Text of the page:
The 6 Remez tower is an unusual residential tower in several aspects. Perhaps most striking is its structural system, which uses an off-center core and minimal interior columns, a design move more common to office buildings, so as to afford wide, sweeping views to occupants and maximum flexibility for tenant improvements.
The core has two lobbies on each typical floor. The front lobby acts as a reception area, which can be considered an extension of the apartments themselves, while the second lobby is located in the back for service purposes. This concept dramatically enhances firefighter safety, by defining the back lobby as a safe deployment space on each floor.
Aesthetically, the tower reads as a complete object, sidestepping volumetric complexity in favor of simplicity. The composition is that of a monolithic urban sculpture, wrapped in a lace-like glass skin. The inner glass shades create a rhythm of gentle hues and textures, which account for the light and shimmering appearance of the tower. This is the first time that a tower façade has been entirely covered with an aluminum wire mesh, which also serves to conceal the VRV (Variable Refrigerant Volume) system located in each apartment.
A new curtain-wall system was developed for this project with Kawneer. This system includes an inward-opening window. This specific detail played a crucial part in shaping the overall appearance of the structural curtain wall, which also incorporates shades in the spandrels as well as in the vision glass. The low-E coating complements the shading system, while low-iron exterior glass affords thermal values appropriate to the hot climate. Electronically operated Venetian blinds complete the protective system. The effect of all these elements working together is to create a unique texture for the whole tower.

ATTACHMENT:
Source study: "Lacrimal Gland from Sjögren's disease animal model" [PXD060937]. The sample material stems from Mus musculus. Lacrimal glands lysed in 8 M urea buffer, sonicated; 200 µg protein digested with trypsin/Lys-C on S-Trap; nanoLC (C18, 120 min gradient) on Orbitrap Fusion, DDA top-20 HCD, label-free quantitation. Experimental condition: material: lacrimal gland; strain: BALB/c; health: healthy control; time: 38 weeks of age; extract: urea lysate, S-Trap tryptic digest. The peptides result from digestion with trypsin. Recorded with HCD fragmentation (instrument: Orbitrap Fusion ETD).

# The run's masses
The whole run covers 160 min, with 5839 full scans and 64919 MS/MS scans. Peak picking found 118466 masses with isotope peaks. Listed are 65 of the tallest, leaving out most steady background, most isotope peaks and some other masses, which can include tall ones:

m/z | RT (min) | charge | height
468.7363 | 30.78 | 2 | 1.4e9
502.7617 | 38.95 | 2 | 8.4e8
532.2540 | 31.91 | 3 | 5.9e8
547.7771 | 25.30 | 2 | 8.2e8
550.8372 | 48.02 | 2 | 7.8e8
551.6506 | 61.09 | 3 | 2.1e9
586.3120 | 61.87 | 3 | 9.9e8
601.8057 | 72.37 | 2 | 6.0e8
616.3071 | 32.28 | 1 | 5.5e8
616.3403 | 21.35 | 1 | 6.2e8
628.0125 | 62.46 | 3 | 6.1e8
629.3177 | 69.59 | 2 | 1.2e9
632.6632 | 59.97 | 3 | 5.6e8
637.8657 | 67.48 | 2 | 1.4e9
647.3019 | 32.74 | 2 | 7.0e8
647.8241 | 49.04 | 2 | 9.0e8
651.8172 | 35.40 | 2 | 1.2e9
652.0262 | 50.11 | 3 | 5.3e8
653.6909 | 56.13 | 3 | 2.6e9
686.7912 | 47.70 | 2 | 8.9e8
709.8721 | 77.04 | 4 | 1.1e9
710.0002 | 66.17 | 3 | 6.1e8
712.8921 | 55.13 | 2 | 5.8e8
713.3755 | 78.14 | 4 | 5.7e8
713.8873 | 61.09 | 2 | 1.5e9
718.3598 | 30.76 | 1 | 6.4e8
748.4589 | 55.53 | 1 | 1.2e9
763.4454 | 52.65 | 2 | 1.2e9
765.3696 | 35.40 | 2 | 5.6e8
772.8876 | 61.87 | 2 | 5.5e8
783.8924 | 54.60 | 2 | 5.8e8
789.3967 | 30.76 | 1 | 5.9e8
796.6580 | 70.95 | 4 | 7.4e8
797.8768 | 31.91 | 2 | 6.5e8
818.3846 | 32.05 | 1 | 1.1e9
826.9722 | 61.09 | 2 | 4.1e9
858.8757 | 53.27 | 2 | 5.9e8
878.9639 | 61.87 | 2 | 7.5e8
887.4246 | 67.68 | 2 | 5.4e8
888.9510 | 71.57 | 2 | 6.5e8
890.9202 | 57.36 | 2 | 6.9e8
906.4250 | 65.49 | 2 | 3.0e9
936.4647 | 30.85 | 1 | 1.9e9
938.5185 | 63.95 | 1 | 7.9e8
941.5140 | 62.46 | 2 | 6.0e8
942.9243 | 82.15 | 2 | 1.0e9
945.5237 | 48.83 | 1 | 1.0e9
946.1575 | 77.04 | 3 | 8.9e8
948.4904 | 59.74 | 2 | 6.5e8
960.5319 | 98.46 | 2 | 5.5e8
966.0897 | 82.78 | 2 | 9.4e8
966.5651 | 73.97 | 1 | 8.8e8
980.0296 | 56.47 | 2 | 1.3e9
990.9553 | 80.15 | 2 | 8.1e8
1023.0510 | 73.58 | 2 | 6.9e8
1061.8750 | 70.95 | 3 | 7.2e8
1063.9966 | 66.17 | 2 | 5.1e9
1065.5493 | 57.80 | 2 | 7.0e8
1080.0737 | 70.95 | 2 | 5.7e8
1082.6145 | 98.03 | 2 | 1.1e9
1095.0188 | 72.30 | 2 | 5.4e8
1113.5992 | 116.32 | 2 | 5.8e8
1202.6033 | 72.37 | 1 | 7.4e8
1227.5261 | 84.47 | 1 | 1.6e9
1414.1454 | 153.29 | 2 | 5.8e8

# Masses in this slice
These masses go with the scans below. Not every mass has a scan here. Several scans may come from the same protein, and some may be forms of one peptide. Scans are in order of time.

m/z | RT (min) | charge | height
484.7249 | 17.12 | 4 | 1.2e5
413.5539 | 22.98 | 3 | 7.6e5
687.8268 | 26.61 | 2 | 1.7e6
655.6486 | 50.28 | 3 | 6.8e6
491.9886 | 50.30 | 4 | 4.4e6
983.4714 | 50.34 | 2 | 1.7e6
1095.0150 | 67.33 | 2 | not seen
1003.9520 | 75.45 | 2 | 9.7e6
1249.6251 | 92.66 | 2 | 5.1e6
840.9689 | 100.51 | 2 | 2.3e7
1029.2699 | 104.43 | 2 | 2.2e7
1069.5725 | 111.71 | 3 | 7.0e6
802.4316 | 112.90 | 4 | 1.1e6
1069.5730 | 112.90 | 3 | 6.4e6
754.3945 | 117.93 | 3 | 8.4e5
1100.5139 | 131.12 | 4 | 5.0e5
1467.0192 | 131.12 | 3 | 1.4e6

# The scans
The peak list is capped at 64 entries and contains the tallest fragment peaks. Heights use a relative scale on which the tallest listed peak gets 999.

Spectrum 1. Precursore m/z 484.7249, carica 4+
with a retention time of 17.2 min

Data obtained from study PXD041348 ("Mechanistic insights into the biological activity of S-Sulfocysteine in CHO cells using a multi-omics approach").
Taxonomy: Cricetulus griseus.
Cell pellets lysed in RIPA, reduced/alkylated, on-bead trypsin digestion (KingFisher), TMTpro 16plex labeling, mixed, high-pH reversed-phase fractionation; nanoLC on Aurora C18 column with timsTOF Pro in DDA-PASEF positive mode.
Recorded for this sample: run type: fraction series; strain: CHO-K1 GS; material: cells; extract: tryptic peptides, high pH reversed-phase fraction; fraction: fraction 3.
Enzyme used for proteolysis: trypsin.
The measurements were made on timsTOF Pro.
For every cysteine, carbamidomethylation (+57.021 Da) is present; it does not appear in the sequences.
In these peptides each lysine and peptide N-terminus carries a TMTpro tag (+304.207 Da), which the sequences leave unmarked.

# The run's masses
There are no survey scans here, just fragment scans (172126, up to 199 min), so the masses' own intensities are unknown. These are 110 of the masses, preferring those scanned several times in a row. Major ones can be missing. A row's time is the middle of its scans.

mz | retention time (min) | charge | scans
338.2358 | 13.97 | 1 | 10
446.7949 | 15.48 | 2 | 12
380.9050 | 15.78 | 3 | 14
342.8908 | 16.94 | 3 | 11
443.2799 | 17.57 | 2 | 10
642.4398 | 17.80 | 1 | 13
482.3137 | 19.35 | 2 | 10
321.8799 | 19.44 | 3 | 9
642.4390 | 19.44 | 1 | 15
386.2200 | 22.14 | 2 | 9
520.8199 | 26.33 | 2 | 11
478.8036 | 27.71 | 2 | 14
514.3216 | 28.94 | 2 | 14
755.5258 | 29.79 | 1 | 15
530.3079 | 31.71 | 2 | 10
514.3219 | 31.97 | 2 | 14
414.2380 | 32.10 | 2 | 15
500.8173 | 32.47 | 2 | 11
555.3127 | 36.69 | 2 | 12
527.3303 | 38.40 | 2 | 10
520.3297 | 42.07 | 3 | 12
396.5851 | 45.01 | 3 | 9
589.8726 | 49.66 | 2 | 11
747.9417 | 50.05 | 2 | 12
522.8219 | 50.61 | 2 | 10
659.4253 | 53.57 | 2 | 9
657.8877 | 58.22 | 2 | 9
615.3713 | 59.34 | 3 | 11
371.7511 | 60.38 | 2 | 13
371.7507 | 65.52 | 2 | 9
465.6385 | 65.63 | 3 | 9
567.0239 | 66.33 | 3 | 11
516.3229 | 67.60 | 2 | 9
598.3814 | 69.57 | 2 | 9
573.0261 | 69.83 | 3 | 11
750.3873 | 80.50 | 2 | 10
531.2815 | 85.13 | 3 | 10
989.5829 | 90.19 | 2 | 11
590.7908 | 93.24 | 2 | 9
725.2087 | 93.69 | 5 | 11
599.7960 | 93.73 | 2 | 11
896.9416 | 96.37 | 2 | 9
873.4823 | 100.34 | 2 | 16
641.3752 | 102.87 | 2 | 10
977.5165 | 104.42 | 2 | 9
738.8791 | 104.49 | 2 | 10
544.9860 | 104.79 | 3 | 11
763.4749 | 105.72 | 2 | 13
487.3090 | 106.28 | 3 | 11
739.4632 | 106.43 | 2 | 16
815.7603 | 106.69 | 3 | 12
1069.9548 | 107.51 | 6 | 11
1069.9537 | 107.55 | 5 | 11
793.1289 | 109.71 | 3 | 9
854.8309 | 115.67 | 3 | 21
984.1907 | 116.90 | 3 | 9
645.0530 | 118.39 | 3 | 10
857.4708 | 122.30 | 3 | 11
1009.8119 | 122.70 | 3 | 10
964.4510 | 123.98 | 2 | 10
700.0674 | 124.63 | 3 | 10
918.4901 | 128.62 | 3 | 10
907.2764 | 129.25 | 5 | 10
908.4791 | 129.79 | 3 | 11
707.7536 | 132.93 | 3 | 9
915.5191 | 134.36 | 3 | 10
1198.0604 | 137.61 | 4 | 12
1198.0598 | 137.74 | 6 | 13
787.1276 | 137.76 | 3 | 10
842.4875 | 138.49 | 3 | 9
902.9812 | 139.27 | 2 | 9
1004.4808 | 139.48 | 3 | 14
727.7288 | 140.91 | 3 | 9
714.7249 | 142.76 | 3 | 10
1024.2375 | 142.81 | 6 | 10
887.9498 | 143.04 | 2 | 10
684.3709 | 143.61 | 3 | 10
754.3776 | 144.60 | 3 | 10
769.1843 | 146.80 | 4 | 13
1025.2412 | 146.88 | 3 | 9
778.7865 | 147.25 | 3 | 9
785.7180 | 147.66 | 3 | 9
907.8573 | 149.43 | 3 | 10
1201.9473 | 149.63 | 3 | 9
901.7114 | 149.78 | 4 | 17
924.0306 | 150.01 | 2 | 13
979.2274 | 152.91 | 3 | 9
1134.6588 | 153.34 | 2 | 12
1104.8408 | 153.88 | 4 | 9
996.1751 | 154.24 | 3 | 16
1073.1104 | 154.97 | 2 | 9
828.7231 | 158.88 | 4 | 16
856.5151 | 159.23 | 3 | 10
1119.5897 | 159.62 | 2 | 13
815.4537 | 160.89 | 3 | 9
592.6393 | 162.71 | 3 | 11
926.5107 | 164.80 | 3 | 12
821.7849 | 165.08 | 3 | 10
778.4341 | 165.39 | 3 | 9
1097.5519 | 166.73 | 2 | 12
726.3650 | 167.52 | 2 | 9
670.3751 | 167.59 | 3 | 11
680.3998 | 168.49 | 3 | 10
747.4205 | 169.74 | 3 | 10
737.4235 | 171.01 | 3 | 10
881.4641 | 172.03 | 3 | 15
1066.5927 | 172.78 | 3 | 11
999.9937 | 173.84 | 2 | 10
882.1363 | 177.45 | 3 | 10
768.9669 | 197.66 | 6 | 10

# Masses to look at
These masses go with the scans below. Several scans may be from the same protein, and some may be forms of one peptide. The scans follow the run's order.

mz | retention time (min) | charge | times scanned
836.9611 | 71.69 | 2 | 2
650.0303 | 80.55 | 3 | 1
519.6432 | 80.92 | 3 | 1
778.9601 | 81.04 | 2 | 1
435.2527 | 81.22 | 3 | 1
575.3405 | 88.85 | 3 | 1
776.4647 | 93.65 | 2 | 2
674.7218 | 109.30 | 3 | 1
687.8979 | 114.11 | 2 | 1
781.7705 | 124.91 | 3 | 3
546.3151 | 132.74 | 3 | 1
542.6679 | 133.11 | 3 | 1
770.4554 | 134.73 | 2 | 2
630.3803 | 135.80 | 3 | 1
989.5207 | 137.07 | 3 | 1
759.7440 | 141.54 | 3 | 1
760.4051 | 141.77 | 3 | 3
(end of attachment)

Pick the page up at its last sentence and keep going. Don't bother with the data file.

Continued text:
The tower is located in the heart of Tel Aviv, next to a main east-west urban axis. Oriented west, toward the sea, the tower’s plan is asymmetrical, and serves to connecting the tower to its urban and functional context. The balconies all face west, while smooth glass facades create a clean geometric volume on the north and south sides, beyond which the balconies do not extend. The aluminum wire mesh forms the finish material for the core exterior concrete walls, and is carefully articulated in two directions, creating an constantly changing appearance as the sun arcs overhead throughout the day.
The project includes a small park north of the tower. Plantings in the park are located strategically so as to minimize undesirable wind effects from the tower for park users. With a subtle entrance via the garden, rather than directly from the street, the park is open to the public at all times. Its landscape design is based upon the typology of a leaf in plan view, and features reflecting and biological pools. The arrangement of the basement, car park and overall building footprint leave 20 percent of the plot free of built structures or hardscapes, in order to allow water to penetrate the soil naturally. In these ways, the park mitigates the effects of the tower’s height, allowing it to intervene gently in the existing urban fabric, while giving the public a place to dwell.